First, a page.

DETAILS: Tuesday, August 31, 2004, 6 pm
1. Register your cellphone at
2. Join the a31streetparty group.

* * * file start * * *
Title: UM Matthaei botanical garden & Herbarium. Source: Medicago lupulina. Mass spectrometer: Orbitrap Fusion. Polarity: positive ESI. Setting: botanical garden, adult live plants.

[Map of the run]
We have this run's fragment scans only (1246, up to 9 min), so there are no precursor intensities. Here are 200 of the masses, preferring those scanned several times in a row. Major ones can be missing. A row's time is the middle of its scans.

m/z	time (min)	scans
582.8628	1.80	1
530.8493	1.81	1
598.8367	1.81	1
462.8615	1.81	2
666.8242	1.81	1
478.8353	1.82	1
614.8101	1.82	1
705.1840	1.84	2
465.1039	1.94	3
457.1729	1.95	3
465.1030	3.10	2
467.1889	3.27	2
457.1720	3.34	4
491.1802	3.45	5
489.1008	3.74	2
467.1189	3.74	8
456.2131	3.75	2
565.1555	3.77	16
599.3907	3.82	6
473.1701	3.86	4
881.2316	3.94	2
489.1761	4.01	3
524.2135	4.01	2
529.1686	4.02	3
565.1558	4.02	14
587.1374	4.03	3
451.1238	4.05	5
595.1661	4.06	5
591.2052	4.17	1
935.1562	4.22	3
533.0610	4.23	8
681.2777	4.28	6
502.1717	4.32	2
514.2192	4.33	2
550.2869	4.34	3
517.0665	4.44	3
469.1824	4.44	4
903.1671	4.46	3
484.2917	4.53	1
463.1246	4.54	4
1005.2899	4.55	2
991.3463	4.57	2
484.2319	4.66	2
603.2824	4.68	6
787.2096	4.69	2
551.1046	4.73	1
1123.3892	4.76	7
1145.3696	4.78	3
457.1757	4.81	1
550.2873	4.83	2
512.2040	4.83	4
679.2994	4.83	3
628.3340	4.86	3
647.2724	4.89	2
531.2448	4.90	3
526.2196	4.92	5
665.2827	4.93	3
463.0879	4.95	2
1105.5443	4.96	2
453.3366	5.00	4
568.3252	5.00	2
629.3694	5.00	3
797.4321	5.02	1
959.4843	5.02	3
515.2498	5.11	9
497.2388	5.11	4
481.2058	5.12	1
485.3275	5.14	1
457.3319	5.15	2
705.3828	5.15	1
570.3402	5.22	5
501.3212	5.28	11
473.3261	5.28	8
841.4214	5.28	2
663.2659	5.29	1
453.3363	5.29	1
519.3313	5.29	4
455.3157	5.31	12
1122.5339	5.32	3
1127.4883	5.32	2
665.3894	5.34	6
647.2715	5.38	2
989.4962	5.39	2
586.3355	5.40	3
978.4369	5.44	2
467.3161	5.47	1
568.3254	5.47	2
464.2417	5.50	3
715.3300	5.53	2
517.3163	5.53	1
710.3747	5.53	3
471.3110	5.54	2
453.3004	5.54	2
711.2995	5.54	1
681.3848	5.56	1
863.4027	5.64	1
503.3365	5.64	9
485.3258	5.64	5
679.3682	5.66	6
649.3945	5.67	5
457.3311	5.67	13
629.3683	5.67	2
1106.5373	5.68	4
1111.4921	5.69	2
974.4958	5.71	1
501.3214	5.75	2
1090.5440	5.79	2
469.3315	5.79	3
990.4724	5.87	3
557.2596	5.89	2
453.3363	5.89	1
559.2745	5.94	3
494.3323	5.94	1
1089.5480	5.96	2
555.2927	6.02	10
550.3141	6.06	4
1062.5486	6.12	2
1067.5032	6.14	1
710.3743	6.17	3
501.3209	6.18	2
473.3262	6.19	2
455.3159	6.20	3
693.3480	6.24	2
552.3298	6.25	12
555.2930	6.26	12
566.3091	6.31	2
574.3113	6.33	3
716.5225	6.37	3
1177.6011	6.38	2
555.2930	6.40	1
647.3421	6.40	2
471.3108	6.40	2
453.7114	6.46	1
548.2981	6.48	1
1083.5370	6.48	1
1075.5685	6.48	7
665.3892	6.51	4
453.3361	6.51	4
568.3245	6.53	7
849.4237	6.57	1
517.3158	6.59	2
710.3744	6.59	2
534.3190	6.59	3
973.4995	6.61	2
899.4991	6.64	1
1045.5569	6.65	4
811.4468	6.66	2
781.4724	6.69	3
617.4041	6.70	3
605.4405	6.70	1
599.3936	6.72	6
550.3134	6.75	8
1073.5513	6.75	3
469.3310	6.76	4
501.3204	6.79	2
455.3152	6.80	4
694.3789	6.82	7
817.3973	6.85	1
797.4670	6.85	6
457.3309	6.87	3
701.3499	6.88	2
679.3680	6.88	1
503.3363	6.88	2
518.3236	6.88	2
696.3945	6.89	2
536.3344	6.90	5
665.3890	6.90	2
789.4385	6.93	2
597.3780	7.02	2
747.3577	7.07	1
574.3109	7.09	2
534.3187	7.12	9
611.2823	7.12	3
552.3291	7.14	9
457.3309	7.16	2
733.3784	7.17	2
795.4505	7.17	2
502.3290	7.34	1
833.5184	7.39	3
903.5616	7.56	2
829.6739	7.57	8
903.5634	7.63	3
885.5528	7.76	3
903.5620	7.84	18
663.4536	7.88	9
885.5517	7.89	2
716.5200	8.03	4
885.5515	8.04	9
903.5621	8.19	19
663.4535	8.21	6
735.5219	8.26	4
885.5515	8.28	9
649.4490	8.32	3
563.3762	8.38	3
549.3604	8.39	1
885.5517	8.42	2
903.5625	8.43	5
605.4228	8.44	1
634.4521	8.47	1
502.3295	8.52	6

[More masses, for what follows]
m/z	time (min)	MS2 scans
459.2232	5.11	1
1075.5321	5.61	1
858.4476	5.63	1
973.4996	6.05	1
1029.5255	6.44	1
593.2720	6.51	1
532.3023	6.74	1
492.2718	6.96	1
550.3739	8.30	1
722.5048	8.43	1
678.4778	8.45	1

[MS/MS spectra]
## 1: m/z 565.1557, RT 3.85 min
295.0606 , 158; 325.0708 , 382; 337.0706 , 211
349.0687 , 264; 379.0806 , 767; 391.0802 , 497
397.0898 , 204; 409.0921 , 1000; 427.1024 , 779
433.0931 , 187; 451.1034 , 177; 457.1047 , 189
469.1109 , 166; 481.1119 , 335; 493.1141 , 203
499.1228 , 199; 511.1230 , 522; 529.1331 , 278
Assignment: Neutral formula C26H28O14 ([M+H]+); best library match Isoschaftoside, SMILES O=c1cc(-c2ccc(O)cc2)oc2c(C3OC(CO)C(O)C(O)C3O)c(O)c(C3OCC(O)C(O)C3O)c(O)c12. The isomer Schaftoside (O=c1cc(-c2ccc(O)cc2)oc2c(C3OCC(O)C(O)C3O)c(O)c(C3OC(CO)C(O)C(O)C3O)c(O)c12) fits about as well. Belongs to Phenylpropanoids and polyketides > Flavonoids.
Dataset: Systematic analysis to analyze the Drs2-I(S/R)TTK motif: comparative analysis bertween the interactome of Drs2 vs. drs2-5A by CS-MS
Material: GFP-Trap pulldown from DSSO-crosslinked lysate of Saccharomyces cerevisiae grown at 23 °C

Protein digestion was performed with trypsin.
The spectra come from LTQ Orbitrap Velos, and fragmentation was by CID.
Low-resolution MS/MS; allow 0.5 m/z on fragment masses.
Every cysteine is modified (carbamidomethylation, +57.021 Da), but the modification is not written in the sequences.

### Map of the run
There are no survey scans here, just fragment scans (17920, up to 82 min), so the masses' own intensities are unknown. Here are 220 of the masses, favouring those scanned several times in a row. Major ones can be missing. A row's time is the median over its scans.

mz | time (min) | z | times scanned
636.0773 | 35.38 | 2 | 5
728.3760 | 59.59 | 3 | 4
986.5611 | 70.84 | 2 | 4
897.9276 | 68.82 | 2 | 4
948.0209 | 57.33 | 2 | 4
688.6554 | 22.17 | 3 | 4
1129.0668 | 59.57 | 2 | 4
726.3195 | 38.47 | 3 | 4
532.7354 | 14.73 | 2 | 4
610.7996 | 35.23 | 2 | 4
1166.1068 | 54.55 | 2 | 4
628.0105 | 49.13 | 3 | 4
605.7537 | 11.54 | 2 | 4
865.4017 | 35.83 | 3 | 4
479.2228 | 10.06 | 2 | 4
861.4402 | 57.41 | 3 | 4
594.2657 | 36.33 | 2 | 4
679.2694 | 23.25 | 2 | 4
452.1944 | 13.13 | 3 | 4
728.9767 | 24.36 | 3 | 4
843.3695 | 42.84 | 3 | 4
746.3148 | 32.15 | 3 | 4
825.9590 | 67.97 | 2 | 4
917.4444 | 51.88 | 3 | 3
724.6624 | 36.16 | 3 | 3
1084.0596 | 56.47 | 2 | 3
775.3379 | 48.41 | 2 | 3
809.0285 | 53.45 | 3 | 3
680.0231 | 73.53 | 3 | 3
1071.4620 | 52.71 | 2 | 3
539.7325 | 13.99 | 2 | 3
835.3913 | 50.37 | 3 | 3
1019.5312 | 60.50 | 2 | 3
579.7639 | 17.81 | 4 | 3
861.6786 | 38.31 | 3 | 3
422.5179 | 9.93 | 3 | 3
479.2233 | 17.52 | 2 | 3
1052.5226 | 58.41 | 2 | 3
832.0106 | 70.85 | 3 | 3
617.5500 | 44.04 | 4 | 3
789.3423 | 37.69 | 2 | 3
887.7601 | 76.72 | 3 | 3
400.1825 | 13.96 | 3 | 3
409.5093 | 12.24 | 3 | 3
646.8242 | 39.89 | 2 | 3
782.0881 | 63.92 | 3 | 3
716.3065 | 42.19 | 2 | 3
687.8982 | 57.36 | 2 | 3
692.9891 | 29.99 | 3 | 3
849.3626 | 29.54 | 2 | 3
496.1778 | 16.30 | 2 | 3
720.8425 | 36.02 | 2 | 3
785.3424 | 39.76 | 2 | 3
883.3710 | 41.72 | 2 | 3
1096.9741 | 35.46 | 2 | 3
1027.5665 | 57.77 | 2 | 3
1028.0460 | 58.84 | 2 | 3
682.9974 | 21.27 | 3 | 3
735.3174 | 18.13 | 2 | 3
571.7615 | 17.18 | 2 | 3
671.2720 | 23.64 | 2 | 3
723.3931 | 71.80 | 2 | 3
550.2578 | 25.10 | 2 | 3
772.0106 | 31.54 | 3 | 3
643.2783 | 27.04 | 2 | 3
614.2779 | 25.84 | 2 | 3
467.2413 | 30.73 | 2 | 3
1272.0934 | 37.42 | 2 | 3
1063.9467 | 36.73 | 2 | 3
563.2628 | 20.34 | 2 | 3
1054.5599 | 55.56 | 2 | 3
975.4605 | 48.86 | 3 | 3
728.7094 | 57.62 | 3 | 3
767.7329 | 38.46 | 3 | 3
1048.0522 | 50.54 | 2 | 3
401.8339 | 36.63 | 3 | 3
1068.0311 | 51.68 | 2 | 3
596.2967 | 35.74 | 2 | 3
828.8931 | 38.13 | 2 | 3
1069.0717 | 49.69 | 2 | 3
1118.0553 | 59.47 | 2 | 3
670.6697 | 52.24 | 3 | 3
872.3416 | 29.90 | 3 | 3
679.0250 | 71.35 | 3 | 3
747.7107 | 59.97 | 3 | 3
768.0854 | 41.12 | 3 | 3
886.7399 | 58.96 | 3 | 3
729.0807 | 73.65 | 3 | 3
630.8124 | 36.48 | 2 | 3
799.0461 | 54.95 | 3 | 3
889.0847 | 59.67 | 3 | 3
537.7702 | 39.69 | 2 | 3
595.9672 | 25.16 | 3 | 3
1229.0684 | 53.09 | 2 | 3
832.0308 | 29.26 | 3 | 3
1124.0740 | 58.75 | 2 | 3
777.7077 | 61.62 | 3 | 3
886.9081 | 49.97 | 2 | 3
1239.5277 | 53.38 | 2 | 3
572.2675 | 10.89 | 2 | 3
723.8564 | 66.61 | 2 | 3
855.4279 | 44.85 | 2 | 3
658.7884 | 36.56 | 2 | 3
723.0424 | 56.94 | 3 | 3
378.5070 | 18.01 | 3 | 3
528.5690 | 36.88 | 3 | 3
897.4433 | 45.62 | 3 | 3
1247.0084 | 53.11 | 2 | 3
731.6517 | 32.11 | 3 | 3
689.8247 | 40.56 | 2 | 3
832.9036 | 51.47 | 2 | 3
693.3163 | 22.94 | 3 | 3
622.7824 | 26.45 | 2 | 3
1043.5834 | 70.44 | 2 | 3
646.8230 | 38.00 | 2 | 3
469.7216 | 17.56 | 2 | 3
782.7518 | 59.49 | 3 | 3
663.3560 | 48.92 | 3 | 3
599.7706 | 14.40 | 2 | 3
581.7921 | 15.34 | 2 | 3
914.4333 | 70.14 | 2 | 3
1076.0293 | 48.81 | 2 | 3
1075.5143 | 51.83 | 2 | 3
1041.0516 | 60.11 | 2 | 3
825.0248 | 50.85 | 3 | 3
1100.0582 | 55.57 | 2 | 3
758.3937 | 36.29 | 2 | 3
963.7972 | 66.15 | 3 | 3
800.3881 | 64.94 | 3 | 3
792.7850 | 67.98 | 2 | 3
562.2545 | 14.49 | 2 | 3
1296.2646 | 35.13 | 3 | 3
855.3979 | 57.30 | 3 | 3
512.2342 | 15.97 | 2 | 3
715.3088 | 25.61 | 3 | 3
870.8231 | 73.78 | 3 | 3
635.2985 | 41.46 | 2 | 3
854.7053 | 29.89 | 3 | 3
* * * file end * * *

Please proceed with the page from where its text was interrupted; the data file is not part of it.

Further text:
3. Be at midtown at 5:45 PM and watch your phone!BRING confetti costumes instruments drums friends and a whole lotta attitude!Location: Unspecified, will be relayed to activists via text messaging for cell phones at (group name on txtmob is a31streetparty) and it will also be available via the voice mail at 212 561 0746 and we will post it on the web at counter convention. Moving. Bring what you want to see take place at the street party (ie, soccer balls, food, music, whatever you can think of).The theme of this party is celebration of our solidarity as activists, asserting the idea that the streets of Manhattan are public domain, and transforming the space around us to reflect our vision of a better world. While we will not be inviting arrest and will do our best to maneuver around it, we will proceed with the awareness that that 31st is a day of direct action and police may consider the street party a form of direct action. Those who wish to participate but choose to not risk arrest will be accommodated to the best of the abilities of the participating groups and individuals. In following, we ask that the environment of the street party remain chemical and alcohol free. We are committed to recognizing that people of color, trans folks, undocumented people, and people with disabilities are targeted disproportionately and more severely by the police and court systems. We ask that people with privilege step up to deal with police and law enforcement officials and that people with less privilege step up to speak to the media. We are a coalition of musicians, artists, and activists who are calling for a moving street party on the evening of Aug 31, a day of direct action against the RNC. We intend to stay in locations until we come to consensus as a group to move to a new location or until we feel compelled by the situation to move. We will use navigators and bike scouts to help direct the group with regard to demands from law enforcement and requests from other groups performing actions in the area. We will disperse from party locations following our navigators and the music in all directions available, forming smaller street parties which will then move to the next location. Decisions will be made by the group using a three-quarters consensus model: meaning that sometimes we will move forward, despite 25% blocks. However, the actual stopping points will be designated by a committee of roughly ten organizers/navigators who are representatives of the various affinity groups taking part in the action. This is to ensure that fewer police will be involved in knowing what we're doing and to raise our unpredictability factor while providing representation for as many groups partaking as possible. We ask that any direct action that groups/individuals decide to take within the street party is done with careful consideration of its implications upon the whole group. And, that any action is taken in a space designated for such action after notifying the navigators. This will help the navigators coordinate the group activities and provide as much protection as possible for those who can not be involved in other actions. It will also allow navigators to relate the current situation as described by the scouts to those intending to perform an action thereby ensuring that the action is performed with as much security as possible. We are committed to supporting actions that will be taking place throughout the city at the same time. And, hope to be able to lend our festivities and energy to raise the spirits of and provide support for those groups involved in other actions. One additional possibility for an after party is that the street party could, as other actions wind down if they do without all being rounded up, collect those remaining into an even larger street party and perhaps move down towards 1 police plaza to show solidarity with the legal support who will be there. In getting back downtown, depending on how tired people are, we might use a subway and have a subway party on our way downtown. Again, this could all be worked out by navigators/consensus of people still out on the streets.